a1 Department of Nutritional Regulation, The Research Institute for Biochemical Regulation, Nagoya University, Chikusa, Nagoya 464, Japan
1. The effect of confinement stress on the metabolism of vitamin A was studied in ratsby following changes in tissue distribution of the vitamin for 29 d. In order to minimizepredicted errors which might result from fluctuation of vitamin A intake, the effect of the stress was investigated in rats fed on a vitamin A-free diet.
2. Daily stress for 6 h induced an enlargement of the adrenals with a concomitant involution of the thymus and spleen, values returning to normal within 11–15 d.
3. The stress caused an immediate decrease in the content of vitamin A in serum.
4. Feeding rats a vitamin A-free diet resulted in a significant increase in the vitamin Acontent of the kidney. Imposing stress on these rats inhibited markedly the increase in kidney vitamin A content.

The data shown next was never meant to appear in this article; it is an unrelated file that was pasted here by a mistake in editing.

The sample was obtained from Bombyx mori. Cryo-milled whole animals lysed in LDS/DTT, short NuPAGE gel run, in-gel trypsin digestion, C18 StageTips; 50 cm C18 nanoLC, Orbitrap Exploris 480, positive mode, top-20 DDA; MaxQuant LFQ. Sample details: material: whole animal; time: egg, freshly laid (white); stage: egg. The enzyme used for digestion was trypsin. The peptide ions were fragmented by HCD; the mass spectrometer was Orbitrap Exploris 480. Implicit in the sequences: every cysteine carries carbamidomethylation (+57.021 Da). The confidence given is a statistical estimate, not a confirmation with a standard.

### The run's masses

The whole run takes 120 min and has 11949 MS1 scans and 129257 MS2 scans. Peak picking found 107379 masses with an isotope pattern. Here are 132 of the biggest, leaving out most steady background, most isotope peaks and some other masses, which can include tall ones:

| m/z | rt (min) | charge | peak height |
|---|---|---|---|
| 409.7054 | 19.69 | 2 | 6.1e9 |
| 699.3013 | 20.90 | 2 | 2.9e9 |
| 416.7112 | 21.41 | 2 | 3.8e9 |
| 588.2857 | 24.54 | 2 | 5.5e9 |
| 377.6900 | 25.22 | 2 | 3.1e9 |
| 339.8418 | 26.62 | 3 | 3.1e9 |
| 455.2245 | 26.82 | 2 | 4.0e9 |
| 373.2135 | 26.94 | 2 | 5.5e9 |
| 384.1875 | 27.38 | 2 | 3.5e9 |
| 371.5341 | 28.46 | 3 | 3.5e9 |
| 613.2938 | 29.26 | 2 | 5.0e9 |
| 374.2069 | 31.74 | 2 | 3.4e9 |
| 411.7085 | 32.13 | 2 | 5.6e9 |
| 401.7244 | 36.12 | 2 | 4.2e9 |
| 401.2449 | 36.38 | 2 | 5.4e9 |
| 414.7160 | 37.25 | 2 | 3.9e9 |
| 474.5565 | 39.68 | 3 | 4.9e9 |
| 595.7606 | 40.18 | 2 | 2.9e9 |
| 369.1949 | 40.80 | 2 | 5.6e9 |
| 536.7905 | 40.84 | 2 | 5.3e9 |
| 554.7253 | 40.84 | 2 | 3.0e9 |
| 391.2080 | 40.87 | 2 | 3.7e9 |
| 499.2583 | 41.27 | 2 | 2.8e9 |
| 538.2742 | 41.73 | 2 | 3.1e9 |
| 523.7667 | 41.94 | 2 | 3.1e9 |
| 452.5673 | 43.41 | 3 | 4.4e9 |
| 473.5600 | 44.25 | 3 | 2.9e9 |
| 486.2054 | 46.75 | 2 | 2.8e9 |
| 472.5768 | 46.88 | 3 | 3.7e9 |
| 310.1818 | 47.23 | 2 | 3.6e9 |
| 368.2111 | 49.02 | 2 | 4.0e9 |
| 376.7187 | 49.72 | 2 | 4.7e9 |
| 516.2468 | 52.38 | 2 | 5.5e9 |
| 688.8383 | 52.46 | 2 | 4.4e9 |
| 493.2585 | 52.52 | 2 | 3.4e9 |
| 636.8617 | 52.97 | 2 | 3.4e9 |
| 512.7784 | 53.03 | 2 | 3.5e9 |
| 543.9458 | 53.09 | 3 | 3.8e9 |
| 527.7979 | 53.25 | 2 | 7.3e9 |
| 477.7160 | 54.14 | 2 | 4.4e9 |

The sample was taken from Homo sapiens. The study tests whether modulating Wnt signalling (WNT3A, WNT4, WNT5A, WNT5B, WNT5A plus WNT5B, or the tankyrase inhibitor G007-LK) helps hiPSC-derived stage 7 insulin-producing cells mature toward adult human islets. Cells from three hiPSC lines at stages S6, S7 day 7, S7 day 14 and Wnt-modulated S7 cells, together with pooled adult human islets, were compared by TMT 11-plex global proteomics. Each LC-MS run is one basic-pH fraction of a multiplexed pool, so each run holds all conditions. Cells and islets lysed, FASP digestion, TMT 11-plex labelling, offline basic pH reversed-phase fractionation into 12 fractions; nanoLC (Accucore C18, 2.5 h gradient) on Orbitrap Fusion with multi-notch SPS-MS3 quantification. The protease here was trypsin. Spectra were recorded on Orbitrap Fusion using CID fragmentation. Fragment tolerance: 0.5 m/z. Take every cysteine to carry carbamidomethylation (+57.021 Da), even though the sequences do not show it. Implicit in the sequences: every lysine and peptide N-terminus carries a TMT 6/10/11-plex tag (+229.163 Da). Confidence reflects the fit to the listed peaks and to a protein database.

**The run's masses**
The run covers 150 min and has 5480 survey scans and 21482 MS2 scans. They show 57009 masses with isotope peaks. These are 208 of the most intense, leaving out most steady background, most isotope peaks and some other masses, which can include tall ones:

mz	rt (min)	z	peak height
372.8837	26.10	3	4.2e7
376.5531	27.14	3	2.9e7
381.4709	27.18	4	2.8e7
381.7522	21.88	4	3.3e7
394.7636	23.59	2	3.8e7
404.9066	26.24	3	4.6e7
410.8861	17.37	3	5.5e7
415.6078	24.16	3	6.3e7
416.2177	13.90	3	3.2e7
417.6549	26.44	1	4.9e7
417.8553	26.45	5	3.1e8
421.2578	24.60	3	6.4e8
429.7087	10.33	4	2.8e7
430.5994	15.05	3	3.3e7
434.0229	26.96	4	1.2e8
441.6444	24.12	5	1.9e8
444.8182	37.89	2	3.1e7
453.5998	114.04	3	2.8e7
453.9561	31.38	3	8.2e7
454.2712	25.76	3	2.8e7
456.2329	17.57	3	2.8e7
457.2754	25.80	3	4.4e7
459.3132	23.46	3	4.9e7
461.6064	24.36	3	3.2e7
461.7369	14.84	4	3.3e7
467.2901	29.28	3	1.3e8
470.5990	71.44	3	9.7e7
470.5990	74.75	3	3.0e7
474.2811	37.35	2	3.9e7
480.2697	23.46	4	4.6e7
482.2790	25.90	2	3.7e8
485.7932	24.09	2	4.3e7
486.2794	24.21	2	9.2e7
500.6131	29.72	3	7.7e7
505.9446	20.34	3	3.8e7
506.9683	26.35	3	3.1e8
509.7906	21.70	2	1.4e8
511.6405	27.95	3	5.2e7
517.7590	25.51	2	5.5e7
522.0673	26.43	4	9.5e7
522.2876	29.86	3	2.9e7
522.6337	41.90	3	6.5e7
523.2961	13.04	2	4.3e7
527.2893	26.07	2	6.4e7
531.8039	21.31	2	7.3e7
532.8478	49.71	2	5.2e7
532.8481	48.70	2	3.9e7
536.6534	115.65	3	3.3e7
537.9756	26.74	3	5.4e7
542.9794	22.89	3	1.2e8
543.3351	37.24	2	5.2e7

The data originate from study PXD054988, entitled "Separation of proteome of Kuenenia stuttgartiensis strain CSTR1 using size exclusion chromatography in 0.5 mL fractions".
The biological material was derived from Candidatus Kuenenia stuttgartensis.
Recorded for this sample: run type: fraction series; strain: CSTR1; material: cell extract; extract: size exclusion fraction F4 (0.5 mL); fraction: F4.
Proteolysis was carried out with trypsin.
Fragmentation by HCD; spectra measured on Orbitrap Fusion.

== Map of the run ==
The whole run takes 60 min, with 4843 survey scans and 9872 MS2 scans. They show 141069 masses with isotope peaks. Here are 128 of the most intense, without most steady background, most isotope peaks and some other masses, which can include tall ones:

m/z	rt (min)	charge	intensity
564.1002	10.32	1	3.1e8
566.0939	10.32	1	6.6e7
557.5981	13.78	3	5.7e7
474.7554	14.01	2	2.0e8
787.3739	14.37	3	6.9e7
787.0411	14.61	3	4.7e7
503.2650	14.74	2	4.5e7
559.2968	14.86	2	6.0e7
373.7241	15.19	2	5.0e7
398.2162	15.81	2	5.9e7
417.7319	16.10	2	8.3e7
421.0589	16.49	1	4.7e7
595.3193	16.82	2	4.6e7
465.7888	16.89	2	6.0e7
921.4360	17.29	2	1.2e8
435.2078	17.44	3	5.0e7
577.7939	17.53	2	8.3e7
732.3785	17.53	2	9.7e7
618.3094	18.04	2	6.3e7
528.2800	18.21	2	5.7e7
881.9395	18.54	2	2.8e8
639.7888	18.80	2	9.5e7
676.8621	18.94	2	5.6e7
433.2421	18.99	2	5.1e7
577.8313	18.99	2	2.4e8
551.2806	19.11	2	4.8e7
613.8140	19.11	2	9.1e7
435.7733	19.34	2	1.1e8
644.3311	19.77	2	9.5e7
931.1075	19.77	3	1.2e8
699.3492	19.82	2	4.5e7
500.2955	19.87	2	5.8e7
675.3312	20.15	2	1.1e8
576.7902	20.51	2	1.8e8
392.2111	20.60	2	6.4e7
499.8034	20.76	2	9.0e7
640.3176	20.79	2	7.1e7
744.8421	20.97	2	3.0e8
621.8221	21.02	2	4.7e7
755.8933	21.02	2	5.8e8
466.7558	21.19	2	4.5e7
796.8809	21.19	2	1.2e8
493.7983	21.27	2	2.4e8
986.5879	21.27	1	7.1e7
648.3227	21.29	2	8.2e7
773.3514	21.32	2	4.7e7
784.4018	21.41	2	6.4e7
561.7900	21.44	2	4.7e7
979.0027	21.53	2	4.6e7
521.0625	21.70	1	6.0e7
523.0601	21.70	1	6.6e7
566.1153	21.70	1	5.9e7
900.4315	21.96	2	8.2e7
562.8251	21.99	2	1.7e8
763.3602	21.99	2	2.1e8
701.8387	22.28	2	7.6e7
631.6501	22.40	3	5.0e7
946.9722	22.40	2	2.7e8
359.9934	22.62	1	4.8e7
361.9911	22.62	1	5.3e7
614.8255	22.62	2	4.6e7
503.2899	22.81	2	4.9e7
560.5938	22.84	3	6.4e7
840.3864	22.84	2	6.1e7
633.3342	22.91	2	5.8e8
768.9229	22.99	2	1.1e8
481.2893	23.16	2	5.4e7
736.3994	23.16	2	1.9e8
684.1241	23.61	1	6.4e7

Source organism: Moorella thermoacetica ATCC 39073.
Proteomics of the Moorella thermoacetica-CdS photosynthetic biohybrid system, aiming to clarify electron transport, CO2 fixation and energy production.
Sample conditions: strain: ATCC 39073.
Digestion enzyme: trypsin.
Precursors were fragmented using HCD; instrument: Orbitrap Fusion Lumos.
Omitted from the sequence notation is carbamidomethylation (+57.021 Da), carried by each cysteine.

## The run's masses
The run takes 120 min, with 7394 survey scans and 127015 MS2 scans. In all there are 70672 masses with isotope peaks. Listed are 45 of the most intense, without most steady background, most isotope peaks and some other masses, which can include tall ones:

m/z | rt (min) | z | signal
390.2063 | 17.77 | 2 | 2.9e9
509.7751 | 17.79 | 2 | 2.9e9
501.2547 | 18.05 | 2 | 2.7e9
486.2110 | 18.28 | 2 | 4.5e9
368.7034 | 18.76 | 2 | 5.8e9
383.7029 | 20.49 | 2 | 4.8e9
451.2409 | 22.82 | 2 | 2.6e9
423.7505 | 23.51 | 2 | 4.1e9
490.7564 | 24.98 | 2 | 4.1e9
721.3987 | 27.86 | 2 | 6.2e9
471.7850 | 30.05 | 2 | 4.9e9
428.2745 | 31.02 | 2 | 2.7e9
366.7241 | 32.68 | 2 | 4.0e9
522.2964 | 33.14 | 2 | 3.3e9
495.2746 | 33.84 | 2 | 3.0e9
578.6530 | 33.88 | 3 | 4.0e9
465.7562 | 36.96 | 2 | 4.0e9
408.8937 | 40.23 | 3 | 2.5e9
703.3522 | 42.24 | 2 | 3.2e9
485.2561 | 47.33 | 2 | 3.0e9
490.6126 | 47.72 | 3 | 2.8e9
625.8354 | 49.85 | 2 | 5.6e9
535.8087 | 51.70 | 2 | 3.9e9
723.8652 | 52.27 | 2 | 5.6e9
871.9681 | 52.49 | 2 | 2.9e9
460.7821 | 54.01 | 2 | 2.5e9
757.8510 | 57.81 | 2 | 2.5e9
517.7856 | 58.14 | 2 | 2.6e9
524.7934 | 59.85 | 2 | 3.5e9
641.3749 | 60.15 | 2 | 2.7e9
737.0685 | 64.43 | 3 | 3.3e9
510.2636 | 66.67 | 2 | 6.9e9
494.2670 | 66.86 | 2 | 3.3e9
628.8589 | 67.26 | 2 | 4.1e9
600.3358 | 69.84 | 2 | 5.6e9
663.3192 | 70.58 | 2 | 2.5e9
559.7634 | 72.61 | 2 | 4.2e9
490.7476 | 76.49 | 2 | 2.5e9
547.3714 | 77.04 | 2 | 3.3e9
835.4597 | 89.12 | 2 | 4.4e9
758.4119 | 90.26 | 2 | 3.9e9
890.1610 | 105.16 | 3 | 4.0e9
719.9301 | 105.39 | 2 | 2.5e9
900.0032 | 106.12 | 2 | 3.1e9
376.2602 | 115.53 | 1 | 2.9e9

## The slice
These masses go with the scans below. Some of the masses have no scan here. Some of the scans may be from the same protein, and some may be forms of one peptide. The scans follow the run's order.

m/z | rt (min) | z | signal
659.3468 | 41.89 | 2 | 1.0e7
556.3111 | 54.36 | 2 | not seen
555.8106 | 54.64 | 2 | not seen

5. The stress produced no appreciable change in levels of the vitamin in the liver andtestes.
6. There was a preferential accumulation of the vitamin in the adrenals of the stress-imposed rats even though they were fed on a vitamin A-free diet.
7. In conclusion, the results of the present study demonstrated that chronic immobilization stress produced marked tissue-dependent changes in their vitamin A content.
(Received April 14 1981)
(Accepted January 22 1982)